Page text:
Impressions formed at that age strike roots deep down into one’s nature, and it is my perpetual regret that I was not fortunate enough to hear more good books of this kind read during that period. In Rajkot, however, I got an early grounding in toleration for all branches of Hinduism and sister religions.
For my father and mother would visit the Haveli as also Shiva’s and Rama’s temples, and would take or send us youngsters there. Jain monks also would pay frequent visits to my father, and would even go out of their way to accept food from us—non-Jains. They would have talks with my father on subjects religious and mundane. He had, besides, Mussalman and Parsi friends, who would talk to him about their own faiths, and he would listen to them always with respect, and often with interest. Being his nurse, I often had a chance to be present at these talks. These many things combined to inculcate in me a toleration for all faiths.
Only Christianity was at the time an exception. I developed a sort of dislike for it. And for a reason. In those days, Christian missionaries used to stand in a corner near the high school and hold forth, pouring abuse on Hindus and their gods. I could not endure this. I must have stood there to hear them once only, but that was enough to dissuade me from repeating the experiment. About the same time, I heard of a well-known Hindu having been converted to Christianity.
It was the talk of the town that, when he was baptised, he had to eat beef and drink liquor, that he also had to change his clothes, and that thence-forth he began to go about in European costume, including a hat. These things got on my nerves.
Surely, thought I, a religion that compelled one to eat beef, drink liquor, and change one’s own clothes did not deserve the name. I also heard that the new convert had already begun abusing the religion of his ancestors, their customs and their country. All these things created in me a dislike for Christianity.
But the fact that I had learnt to be tolerant to other religions did not mean that I had any living faith in god.
I happened, about this time, to come across Manusmriti which was amongst my father’s collection. The story of the creation and similar things in it did not impress me very much, but on the contrary made me incline somewhat towards atheism.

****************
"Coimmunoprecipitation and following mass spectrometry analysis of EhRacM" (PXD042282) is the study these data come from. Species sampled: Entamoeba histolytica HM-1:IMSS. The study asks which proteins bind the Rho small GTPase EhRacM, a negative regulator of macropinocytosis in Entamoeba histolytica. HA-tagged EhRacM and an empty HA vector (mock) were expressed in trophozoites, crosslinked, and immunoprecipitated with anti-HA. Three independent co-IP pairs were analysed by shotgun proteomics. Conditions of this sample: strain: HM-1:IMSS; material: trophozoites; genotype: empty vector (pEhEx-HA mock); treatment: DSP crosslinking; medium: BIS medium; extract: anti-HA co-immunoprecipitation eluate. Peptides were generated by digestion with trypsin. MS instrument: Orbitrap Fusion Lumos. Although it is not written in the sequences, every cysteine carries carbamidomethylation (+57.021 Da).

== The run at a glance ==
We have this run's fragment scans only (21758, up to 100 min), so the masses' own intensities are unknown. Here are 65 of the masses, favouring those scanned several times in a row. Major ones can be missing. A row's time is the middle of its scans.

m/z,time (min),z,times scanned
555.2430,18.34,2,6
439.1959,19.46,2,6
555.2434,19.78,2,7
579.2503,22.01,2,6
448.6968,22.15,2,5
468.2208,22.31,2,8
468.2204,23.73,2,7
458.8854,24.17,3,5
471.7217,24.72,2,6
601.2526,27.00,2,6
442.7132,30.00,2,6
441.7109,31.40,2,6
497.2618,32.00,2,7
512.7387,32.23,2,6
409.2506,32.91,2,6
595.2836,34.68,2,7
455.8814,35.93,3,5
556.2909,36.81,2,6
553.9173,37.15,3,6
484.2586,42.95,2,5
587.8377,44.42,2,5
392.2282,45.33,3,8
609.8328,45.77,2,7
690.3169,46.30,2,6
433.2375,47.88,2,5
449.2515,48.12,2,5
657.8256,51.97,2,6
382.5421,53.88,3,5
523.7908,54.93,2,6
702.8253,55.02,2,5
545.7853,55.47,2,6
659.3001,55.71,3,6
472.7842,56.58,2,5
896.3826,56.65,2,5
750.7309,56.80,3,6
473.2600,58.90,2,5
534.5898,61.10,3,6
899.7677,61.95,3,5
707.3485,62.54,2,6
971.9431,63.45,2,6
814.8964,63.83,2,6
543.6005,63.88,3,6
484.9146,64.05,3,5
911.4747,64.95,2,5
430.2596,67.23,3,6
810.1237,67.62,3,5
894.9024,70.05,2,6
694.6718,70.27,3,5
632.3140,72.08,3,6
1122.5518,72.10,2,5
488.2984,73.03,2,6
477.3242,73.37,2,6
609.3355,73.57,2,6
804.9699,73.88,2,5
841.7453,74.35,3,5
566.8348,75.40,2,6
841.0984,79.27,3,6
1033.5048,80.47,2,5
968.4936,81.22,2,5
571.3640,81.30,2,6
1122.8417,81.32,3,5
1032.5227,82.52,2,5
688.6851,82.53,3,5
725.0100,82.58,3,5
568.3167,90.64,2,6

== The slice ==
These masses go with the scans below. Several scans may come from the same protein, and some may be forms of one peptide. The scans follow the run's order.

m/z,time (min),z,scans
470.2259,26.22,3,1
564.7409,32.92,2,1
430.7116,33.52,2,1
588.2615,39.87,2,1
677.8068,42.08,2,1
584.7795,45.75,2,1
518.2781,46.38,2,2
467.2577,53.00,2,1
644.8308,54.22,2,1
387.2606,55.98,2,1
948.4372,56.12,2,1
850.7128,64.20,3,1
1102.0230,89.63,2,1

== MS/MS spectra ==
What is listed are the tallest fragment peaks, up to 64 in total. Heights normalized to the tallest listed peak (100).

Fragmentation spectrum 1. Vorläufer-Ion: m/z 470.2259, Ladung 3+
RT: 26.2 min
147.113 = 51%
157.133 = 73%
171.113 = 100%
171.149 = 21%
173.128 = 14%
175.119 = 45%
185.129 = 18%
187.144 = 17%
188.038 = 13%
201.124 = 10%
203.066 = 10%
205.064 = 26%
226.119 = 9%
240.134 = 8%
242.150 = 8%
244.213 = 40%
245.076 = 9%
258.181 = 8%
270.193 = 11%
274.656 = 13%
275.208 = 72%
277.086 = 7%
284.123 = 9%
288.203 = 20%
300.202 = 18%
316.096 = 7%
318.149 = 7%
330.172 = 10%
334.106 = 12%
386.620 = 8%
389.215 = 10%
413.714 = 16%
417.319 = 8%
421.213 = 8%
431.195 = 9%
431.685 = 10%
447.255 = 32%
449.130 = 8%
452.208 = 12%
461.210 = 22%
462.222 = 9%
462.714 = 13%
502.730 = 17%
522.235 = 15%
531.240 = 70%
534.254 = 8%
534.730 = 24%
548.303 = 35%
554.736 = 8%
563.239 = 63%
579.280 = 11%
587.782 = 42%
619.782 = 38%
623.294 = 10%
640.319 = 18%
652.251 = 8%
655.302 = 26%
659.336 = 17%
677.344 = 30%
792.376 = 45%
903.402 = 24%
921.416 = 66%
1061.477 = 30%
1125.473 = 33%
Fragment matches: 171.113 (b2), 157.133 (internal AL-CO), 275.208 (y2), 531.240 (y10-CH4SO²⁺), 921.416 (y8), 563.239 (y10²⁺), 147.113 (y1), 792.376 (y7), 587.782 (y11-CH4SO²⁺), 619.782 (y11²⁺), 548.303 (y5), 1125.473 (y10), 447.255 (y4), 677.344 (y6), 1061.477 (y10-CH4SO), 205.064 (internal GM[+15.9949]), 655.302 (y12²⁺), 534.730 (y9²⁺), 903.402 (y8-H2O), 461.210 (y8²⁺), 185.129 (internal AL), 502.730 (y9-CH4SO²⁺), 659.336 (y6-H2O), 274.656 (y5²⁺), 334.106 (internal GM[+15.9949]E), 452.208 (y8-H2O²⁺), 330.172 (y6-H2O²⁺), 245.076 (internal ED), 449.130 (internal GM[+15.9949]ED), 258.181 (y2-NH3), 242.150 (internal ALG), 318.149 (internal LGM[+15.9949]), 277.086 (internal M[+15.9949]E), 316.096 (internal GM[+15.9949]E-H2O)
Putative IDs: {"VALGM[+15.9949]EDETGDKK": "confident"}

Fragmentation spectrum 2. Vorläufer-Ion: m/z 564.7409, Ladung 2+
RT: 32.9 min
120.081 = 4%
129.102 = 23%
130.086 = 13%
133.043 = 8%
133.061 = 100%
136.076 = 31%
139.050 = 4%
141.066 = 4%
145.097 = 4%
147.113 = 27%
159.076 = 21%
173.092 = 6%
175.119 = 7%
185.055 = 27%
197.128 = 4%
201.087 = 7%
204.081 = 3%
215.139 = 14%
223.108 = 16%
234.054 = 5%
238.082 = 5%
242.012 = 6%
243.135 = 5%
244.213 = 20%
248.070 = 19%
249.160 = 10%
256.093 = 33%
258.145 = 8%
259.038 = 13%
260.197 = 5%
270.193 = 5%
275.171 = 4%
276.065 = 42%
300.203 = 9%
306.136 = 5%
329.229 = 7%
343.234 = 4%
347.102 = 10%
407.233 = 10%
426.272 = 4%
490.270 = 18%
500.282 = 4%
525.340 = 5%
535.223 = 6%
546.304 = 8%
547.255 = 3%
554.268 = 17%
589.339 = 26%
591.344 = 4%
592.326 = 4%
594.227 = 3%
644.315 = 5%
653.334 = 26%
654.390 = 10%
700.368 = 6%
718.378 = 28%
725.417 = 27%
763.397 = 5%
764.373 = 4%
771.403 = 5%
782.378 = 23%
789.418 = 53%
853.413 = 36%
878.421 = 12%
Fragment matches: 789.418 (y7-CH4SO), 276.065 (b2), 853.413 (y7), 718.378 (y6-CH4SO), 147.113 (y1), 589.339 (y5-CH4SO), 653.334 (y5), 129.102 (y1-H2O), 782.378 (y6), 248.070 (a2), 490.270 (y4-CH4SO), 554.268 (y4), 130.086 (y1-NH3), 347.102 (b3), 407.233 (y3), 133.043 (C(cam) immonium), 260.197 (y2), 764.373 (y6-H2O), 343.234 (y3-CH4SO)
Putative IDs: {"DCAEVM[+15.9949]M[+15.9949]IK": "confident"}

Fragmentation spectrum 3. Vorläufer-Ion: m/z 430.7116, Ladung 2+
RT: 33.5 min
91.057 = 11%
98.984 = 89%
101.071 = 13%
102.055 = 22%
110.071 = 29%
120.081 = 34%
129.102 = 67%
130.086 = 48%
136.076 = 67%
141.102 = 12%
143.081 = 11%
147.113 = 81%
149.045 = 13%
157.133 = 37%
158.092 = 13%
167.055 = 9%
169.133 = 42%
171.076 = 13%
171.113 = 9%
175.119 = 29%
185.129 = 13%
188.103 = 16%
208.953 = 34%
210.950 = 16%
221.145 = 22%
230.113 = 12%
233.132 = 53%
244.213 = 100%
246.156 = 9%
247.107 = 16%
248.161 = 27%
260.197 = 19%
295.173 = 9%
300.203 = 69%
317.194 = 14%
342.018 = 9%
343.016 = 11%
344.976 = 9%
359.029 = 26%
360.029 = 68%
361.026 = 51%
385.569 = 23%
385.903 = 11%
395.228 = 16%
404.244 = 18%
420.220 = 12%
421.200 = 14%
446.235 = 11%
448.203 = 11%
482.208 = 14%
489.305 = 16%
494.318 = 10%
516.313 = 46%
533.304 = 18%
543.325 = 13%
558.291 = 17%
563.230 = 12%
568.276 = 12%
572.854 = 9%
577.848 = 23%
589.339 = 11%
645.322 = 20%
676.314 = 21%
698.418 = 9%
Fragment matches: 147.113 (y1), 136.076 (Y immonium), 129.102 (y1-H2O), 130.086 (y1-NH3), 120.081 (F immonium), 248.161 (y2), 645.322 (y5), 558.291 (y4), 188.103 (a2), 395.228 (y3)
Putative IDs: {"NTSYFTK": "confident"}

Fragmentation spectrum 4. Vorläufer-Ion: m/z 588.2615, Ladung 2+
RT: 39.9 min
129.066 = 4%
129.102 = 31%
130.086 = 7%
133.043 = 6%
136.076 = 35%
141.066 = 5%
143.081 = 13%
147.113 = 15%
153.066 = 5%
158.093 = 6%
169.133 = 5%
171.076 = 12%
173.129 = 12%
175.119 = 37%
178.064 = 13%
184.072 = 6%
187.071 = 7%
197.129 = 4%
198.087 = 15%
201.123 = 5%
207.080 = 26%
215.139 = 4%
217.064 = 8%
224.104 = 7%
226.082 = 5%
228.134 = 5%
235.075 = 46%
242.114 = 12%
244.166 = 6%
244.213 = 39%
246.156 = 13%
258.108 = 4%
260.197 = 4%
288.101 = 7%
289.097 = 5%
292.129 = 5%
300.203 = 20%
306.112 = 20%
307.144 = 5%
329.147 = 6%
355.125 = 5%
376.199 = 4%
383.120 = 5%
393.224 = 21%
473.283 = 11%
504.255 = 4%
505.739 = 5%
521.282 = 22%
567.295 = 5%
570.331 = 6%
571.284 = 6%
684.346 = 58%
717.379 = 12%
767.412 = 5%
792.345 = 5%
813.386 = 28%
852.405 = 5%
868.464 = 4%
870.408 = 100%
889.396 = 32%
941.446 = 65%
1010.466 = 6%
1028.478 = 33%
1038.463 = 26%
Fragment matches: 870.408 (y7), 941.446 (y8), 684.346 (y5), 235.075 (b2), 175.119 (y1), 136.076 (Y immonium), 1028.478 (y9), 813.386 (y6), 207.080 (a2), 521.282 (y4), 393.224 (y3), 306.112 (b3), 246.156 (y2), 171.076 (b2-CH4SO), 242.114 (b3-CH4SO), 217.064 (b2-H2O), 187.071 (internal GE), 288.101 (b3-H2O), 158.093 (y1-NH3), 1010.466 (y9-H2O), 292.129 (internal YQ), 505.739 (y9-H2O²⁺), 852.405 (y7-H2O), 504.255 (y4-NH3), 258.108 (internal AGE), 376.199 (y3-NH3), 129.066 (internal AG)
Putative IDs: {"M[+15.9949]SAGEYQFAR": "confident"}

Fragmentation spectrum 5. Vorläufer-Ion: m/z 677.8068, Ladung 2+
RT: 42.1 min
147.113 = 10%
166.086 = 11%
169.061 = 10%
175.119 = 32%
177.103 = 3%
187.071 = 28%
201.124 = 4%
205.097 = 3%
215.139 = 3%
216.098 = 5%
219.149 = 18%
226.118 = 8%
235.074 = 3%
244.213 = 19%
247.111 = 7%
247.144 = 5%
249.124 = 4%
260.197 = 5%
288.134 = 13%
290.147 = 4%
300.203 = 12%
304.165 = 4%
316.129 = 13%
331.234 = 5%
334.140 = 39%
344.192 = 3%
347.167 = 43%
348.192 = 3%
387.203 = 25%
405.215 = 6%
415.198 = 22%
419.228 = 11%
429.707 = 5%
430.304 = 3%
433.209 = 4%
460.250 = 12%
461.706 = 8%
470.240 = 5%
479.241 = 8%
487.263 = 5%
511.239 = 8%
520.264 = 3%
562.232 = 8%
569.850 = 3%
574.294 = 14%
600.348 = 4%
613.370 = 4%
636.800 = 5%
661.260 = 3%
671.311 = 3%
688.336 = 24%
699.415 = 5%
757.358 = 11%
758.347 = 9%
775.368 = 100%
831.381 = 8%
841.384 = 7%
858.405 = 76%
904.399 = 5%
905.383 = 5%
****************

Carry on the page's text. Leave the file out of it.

There was a cousin of mine, still alive, for whose intellect I had great regard. To him I turned with my doubts. But he could not resolve them. He sent me away with this answer: “When you grow up, you will be able to solve these doubts yourself. These questions ought not to be raised at your age.” I was silenced, but was not comforted. Chapters about diet and the like in Manusmriti seemed to me to run contrary to daily practice. To my doubts as to this also, I got the same answer. “With intellect more developed and with more reading I shall understand it better,” I said to myself.
Manusmriti at any rate did not then teach me ahimsa. I have told the story of my meat-eating. Manusmriti seemed to support it. I also felt that it was quite moral to kill serpents, bugs and the like. I remember to have killed at that age bugs and such other insects, regarding it as a duty. But one thing took deep root in me—the conviction that morality is the basis of things, and that truth is the substance of all morality.
Truth became my sole objective. It began to grow in magnitude every day, and my definition of it also has been ever widening.
Excerpted from An Autobiography or The Story of My Experiments with Truth (critical edition) by MK Gandhi and edited by Tridip Suhrud. We welcome your comments at email@example.com.